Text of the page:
A 29,000-year-old skeleton is being displayed in Wales for the first time since it was discovered in a Gower cave in the 1820s.
The Red Lady of Paviland, actually the remains of a young male, is the earliest formal human burial to have been found in western Europe.
It is going on show on Saturday at the National Museum in Cardiff.
Artefacts also include a 13th Century figure of Christ, Bronze Age jewellery, a Viking sword guard and a Roman cup.
All were found at various locations throughout Wales and are brought together for the first time for the exhibition Origins: In Search of Early Wales.
The Red Lady has been loaned to the museum for a year by the Oxford University Museum of Natural History.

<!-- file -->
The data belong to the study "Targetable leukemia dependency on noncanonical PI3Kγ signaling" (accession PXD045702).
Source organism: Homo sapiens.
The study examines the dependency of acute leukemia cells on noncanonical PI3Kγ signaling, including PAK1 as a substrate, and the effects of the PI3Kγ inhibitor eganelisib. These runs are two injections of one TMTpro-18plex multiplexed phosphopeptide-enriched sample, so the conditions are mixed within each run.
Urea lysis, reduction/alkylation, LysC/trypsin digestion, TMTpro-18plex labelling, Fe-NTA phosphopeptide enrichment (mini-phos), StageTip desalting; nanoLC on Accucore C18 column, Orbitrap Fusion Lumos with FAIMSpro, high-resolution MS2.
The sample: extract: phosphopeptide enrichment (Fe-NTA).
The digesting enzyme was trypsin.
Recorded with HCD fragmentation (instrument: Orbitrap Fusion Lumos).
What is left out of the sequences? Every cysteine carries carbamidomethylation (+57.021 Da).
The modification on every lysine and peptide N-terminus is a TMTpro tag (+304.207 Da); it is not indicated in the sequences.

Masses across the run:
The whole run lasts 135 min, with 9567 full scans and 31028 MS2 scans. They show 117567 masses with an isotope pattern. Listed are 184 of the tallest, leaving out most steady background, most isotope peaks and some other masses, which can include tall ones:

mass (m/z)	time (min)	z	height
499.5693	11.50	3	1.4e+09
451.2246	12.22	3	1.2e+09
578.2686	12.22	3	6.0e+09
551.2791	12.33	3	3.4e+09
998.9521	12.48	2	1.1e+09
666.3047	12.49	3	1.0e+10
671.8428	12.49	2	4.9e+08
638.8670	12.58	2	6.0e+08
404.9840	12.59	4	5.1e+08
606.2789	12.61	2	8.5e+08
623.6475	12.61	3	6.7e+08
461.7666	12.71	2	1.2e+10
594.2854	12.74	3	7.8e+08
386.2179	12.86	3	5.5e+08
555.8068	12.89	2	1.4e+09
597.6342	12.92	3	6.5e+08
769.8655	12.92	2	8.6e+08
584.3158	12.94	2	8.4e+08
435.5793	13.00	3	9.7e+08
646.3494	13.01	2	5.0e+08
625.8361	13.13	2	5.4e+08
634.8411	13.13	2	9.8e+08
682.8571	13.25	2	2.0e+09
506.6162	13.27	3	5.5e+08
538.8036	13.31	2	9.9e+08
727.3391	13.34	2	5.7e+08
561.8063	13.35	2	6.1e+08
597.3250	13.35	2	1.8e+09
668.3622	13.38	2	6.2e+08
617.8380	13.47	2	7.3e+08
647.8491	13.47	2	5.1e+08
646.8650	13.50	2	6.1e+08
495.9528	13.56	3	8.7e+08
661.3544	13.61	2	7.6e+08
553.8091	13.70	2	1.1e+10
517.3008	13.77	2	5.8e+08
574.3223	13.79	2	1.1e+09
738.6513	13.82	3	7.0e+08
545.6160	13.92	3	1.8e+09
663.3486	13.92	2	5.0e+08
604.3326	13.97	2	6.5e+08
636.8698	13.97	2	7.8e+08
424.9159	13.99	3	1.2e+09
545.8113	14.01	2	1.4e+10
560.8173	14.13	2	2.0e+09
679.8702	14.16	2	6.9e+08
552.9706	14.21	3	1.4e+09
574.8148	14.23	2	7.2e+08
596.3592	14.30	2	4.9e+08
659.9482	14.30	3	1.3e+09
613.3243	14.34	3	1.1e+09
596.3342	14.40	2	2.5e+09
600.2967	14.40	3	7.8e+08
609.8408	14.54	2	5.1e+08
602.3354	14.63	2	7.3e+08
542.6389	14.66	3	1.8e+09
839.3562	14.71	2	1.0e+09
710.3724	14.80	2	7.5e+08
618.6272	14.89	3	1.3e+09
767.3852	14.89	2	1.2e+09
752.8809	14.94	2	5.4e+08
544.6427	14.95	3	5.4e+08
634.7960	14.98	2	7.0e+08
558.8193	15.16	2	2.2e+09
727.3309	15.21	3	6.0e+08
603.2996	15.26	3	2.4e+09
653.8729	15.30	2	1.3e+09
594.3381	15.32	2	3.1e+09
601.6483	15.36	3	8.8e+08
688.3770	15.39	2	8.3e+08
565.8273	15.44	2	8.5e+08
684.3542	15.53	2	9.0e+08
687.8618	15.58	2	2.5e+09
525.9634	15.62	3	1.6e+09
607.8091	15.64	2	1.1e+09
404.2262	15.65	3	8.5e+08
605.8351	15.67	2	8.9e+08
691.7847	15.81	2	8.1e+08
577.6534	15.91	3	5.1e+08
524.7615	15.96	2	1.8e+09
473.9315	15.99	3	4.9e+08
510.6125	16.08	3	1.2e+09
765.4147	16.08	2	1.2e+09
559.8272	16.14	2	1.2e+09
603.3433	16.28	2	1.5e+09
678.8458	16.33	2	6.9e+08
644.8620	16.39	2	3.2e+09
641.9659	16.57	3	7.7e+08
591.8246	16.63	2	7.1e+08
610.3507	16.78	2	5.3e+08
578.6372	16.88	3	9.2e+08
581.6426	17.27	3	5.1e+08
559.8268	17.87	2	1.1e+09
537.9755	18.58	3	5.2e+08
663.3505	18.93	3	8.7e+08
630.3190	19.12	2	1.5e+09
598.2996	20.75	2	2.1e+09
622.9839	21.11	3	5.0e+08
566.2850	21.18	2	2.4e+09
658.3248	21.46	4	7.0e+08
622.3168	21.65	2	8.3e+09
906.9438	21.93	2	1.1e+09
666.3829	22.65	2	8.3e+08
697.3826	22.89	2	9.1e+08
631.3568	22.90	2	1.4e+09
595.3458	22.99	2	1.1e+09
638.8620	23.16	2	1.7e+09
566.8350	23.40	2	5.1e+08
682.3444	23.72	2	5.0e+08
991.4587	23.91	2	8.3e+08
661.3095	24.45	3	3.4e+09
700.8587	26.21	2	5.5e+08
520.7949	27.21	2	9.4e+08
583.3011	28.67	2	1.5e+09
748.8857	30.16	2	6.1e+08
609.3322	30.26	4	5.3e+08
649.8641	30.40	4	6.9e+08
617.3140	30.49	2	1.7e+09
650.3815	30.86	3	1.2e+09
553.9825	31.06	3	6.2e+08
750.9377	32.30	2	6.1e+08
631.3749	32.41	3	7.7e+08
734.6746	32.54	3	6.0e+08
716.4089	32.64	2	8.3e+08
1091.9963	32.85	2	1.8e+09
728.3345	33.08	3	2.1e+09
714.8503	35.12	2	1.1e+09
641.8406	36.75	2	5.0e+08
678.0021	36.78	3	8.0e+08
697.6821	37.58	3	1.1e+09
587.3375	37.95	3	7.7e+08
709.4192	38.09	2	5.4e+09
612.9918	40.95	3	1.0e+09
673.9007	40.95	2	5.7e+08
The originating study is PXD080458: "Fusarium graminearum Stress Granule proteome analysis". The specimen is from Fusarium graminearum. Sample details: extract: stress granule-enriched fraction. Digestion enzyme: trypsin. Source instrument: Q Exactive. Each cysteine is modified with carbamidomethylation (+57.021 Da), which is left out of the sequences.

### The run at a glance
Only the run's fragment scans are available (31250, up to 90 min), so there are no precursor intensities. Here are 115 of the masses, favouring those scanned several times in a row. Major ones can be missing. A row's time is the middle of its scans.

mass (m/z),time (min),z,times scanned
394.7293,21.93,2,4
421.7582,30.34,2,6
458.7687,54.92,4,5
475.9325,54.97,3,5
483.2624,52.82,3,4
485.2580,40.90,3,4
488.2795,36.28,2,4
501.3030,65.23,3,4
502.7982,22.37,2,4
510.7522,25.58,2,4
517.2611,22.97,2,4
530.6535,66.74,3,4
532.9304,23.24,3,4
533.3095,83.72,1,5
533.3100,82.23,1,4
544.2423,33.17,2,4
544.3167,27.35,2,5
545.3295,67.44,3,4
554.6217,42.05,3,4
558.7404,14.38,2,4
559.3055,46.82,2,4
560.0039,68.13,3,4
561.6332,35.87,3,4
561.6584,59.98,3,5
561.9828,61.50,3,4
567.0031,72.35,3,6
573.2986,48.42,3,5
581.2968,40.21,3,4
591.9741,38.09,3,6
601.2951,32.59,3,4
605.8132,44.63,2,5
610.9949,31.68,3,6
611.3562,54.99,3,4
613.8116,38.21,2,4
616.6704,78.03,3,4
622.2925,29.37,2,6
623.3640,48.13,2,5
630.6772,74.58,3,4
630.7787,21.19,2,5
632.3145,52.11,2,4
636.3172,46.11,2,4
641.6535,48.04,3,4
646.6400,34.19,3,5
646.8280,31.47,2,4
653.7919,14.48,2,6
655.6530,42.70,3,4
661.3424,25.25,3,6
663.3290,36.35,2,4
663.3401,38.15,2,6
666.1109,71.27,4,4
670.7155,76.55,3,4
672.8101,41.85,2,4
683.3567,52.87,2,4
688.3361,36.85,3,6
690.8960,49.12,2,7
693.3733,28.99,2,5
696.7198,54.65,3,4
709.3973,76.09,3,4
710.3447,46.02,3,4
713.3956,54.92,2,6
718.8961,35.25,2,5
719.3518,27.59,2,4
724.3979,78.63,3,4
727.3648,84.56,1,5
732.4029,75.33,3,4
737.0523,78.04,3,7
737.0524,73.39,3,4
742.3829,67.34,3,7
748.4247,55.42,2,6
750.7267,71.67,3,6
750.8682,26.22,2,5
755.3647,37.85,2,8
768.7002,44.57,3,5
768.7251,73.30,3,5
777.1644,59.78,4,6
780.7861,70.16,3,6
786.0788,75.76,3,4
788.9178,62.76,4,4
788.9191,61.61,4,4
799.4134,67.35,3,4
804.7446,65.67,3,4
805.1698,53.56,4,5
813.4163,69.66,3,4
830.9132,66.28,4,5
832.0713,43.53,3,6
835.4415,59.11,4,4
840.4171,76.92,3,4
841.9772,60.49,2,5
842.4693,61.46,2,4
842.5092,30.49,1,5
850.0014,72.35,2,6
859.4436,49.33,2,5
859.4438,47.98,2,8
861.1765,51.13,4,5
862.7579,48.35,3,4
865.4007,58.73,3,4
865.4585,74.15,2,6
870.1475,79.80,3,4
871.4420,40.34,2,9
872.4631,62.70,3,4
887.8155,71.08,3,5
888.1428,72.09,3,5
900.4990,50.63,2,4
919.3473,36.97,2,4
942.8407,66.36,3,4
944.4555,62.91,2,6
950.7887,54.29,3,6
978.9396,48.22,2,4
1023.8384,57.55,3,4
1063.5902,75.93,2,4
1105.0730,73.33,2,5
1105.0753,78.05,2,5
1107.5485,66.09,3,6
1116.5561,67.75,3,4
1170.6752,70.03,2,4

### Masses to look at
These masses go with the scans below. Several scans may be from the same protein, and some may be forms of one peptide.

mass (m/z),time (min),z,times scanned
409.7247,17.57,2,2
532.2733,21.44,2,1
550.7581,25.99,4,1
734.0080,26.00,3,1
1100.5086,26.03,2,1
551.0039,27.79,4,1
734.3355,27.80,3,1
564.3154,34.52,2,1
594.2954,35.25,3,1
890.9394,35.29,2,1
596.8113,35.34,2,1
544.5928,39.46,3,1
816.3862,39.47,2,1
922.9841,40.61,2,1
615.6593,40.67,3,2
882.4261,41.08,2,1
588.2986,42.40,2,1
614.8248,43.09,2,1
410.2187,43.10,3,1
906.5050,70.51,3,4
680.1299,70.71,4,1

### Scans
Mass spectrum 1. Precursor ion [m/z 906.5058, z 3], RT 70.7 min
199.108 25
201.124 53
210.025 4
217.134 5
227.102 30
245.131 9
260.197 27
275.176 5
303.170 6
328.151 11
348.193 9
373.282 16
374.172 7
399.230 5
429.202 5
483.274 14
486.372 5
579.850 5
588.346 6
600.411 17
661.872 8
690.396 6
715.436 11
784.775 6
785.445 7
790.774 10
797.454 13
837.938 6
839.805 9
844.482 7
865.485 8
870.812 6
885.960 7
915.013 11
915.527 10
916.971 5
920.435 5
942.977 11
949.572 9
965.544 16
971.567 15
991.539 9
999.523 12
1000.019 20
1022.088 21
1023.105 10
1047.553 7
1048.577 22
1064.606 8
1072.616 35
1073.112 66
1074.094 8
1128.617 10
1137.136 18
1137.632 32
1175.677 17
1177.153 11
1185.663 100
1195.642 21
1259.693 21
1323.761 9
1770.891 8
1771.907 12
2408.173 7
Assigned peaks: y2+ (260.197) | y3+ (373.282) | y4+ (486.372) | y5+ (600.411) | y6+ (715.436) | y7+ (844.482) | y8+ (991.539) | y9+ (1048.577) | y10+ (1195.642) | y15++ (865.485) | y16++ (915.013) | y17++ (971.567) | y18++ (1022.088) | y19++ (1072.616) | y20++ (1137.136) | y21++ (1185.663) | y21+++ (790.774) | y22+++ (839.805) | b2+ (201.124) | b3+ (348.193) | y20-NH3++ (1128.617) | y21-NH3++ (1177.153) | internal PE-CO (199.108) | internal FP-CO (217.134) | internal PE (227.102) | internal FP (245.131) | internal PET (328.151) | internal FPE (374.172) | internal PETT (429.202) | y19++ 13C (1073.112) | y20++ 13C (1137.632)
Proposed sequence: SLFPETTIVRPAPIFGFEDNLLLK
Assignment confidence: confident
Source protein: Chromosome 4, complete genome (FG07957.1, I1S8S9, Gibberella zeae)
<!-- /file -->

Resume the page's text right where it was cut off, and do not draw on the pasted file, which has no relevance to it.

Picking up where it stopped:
It was discovered at Goat's Hole Cave at Paviland on Gower in 1823 by William Buckland, then a geology professor at Oxford University.
The remains have been on display at Oxford University
Originally thought to be around 25,000 years old, new research recently revealed it dated back another 4,000 years.
Dr Mark Rednap of the National Museum said: "The objects chosen for display are just a small selection of many magnificent objects discovered in Wales.
"The collection and their revised interpretations help us to understand ourselves and Wales today."
The exhibition begins on Saturday, and the museum is open every day except Monday.